This April, the UN Intergovernmental Panel on Climate Change issued a report on steps the world can take to avoid the worst impacts of future climate change. The report by the panel’s Working Group III was the final interim report before the IPCC’s major Fifth Assessment Report due to be released in October. Yale Environment 360 asked Rajendra K. Pachauri, who has served as IPCC chairman since 2002, five questions about the latest report and about the prospects that the international community will finally take decisive action to address climate change.
From Yale Environment 360

What Does It Mean To “Do Something” About Climate Change?
By Carolyn Baker
When I speak about catastrophic climate change and the likelihood of near-term human extinction, I am often accused to “giving up” or choosing to “do nothing” about climate change. Even more charged for some is the notion of “living in hospice” which I argue is now the unequivocal predicament of our species. The typical rebuttal goes something like, “Instead of contemplating our navels or rolling over and preparing for death, we have to do something about climate change!” Thus, I feel compelled to genuinely ask: What does it mean to actually “do something”?

Let This Earth Day Be The Last
By Wen Stephenson
Fuck Earth Day. No, really. Fuck Earth Day. Not the first one, forty-four years ago, the one of sepia-hued nostalgia, but everything the day has since come to be: the darkest, cruelest, most brutally self-satirizing spectacle of the year. Fuck it. Let it end here. End the dishonesty, the deception. Stop lying to yourselves, and to your children. Stop pretending that the crisis can be “solved,” that the planet can be “saved,” that business more-or-less as usual—what progressives and environmentalists have been doing for forty-odd years and more—is morally or intellectually tenable. Let go of the pretense that “environmentalism” as we know it—virtuous green consumerism, affluent low-carbon localism, head-in-the-sand conservationism, feel-good greenwashed capitalism—comes anywhere near the radical response our situation requires. So, yeah, I’ve had it with Earth Day—and the culture of progressive green denial it represents.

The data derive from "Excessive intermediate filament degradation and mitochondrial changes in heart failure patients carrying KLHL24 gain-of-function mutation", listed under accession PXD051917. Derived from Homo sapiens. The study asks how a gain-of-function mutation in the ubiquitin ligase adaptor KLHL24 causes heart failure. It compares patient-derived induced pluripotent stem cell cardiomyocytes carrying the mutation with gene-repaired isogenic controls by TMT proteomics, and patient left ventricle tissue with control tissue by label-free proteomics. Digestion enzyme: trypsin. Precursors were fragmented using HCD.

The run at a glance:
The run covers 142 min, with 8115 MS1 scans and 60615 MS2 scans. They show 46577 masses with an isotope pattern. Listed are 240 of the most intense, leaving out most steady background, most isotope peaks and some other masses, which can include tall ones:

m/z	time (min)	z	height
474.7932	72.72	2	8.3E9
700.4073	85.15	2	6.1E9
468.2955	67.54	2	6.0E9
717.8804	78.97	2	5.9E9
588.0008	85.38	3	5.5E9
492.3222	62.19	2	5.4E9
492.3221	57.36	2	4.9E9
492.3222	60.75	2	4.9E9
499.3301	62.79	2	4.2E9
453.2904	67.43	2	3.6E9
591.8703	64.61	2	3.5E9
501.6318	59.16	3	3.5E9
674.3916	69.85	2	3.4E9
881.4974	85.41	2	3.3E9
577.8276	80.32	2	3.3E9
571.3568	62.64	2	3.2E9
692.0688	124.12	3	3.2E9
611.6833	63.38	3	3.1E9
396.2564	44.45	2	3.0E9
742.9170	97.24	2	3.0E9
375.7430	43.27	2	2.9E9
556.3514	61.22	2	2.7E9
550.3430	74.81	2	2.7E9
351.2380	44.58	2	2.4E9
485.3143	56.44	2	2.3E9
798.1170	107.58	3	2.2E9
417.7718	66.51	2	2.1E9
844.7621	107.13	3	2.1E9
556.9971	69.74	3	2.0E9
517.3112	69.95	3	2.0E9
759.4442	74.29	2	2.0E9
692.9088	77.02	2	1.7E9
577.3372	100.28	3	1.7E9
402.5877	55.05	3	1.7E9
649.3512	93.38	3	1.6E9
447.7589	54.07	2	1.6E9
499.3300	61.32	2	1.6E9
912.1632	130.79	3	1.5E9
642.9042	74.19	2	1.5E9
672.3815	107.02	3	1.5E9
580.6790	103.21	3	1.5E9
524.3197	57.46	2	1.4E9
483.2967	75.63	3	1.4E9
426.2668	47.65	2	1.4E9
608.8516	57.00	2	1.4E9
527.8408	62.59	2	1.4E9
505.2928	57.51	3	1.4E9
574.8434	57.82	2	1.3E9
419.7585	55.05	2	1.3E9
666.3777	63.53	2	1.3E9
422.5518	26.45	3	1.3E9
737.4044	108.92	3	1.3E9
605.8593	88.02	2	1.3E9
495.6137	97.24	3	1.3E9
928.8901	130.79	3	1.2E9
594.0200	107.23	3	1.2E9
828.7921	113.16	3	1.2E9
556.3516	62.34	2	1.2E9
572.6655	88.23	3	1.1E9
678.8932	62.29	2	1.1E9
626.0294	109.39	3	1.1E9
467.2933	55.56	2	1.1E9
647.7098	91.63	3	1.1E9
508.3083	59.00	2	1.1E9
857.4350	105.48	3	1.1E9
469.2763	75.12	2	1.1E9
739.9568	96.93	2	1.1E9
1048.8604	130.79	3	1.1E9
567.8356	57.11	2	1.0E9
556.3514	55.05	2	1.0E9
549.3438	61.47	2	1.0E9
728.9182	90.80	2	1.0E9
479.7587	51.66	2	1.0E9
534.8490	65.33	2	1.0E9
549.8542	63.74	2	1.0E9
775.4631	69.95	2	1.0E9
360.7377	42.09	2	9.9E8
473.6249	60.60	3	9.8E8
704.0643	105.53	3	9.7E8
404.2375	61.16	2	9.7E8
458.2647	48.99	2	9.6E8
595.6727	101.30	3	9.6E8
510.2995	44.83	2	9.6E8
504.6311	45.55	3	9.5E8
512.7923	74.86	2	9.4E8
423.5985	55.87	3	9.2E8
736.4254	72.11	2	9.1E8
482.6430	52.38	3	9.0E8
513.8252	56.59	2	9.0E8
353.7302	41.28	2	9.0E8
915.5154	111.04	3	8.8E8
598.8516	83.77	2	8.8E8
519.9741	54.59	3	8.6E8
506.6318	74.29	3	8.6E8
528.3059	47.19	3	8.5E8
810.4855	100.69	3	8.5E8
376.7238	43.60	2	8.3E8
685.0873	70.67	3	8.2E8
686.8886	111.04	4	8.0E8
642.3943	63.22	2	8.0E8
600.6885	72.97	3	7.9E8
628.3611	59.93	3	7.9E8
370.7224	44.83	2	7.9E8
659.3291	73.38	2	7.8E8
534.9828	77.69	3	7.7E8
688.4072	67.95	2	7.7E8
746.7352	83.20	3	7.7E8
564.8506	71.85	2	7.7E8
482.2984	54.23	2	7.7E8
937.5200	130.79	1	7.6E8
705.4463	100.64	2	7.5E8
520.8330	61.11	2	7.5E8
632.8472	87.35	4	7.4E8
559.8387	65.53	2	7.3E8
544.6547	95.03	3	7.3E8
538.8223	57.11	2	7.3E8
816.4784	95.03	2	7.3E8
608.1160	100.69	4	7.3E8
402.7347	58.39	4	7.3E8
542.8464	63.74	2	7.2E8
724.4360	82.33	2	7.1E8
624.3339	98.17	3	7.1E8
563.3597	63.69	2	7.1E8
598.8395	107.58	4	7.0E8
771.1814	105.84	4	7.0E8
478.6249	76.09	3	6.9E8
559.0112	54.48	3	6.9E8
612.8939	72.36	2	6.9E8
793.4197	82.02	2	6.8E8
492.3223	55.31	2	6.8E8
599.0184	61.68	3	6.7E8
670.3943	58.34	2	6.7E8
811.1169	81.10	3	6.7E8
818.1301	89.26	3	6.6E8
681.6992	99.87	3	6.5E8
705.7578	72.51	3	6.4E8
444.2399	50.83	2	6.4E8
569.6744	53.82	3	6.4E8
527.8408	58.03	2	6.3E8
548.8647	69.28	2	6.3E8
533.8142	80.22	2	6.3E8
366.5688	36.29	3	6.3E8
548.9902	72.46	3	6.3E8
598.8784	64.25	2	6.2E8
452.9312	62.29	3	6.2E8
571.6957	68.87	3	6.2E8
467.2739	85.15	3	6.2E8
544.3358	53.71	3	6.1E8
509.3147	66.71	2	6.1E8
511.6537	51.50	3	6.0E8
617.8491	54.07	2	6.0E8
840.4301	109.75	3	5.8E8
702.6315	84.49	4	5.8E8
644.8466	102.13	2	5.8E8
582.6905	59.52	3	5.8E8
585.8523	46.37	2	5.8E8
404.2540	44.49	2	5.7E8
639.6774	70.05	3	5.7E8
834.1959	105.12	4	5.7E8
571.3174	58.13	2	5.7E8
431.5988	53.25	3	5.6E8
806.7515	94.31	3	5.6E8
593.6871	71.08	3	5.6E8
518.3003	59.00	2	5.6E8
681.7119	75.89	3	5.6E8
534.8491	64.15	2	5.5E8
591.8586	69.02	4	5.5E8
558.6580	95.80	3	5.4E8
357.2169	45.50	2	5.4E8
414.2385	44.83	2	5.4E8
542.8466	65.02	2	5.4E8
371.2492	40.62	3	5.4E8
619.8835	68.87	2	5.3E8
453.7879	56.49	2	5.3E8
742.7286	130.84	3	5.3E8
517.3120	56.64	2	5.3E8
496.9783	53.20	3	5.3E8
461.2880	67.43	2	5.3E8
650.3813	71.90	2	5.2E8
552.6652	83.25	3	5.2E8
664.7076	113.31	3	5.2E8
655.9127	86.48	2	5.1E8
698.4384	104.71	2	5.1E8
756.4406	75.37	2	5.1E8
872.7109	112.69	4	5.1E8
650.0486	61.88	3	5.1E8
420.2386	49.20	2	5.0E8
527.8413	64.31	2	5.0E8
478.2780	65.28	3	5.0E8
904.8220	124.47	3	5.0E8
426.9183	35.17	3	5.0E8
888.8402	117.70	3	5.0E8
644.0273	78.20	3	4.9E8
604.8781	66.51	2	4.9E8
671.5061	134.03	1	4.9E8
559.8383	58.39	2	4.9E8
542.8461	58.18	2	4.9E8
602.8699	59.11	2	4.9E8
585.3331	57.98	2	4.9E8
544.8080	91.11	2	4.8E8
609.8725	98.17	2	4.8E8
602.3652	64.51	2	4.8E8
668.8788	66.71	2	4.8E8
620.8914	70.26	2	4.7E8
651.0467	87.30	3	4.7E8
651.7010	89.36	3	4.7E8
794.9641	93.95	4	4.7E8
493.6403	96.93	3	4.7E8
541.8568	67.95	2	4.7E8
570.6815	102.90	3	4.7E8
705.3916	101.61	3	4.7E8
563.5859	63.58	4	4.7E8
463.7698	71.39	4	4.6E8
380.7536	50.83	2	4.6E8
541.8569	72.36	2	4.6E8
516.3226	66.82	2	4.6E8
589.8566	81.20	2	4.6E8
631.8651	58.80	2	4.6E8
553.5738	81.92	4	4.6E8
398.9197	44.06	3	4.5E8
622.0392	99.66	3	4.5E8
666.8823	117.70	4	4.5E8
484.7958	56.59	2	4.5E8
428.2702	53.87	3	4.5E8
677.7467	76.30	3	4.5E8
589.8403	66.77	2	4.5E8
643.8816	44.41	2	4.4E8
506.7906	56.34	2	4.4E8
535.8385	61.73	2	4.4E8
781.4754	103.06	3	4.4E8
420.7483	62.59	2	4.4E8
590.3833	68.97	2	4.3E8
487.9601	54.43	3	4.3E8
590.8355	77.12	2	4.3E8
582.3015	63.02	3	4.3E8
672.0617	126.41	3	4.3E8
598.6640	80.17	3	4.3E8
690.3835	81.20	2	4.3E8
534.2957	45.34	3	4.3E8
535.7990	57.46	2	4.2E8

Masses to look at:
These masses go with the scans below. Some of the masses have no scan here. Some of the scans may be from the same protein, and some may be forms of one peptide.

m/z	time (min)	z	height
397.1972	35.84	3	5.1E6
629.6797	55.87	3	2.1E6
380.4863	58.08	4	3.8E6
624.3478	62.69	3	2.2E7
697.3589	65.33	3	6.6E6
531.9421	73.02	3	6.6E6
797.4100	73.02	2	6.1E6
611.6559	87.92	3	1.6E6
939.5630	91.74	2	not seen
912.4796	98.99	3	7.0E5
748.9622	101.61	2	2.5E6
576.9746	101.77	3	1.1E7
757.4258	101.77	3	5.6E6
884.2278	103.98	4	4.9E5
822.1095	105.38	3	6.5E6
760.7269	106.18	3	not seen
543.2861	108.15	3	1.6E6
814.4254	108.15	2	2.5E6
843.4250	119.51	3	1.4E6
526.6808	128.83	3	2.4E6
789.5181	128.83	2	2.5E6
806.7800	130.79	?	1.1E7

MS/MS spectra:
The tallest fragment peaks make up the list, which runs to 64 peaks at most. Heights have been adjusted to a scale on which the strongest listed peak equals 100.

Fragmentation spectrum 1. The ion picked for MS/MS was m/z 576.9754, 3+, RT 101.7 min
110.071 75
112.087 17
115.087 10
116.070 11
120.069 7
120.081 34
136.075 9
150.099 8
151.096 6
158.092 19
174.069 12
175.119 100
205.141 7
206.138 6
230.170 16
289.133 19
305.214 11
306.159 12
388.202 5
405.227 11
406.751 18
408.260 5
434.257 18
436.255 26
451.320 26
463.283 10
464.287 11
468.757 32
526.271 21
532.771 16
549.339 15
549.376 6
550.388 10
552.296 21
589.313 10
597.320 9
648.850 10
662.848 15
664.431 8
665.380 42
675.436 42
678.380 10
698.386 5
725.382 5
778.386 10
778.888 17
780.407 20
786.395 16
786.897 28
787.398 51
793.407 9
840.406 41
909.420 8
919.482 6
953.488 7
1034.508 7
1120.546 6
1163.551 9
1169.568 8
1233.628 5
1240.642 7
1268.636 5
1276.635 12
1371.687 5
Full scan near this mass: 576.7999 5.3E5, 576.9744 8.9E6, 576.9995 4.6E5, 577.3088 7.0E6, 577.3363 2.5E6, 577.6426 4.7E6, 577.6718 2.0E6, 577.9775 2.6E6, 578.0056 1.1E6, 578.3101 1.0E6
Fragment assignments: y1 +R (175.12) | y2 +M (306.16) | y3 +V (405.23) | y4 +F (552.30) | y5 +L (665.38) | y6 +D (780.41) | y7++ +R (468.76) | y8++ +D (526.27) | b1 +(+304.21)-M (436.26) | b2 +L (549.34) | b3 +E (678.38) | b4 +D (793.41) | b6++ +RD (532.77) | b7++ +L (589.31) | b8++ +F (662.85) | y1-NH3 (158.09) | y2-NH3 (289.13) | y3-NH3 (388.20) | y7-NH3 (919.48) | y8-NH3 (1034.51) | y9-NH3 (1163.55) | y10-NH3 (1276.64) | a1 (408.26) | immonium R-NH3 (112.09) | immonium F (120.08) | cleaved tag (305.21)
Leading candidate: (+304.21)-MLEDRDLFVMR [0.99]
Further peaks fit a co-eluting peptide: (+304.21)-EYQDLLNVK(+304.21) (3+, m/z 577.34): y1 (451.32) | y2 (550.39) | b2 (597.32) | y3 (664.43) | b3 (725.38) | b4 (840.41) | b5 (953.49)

From The Nation

Want to reboot civilization? The knowledge, tools, and seeds we’ll want if disaster strikes
By Annalee Newitz 
When you’re looking down the barrel of a civilization-erasing event, you have to plan for a world where
humanity has lost everything. Canned goods might be nice, but you’d better have brought along a can opener—or know how to make one. In the event that life as we know it is truly upended, the survivors will have to rebuild our civilization. Given everything humanity has learned over the past hundred thousand years, what information should we leave them? And how do we store it so they can actually make use of it? “The apocalypse is just a starting point,” said Lewis Dartnell, an astrophysicist and author of a new book on the subject, “The Knowledge: How to Rebuild Our World from Scratch.” “It is going to be a brutal and hard life where everything will be difficult. The question is how to take an optimal route back, without stumbling around in the dark.”
From The Boston Globe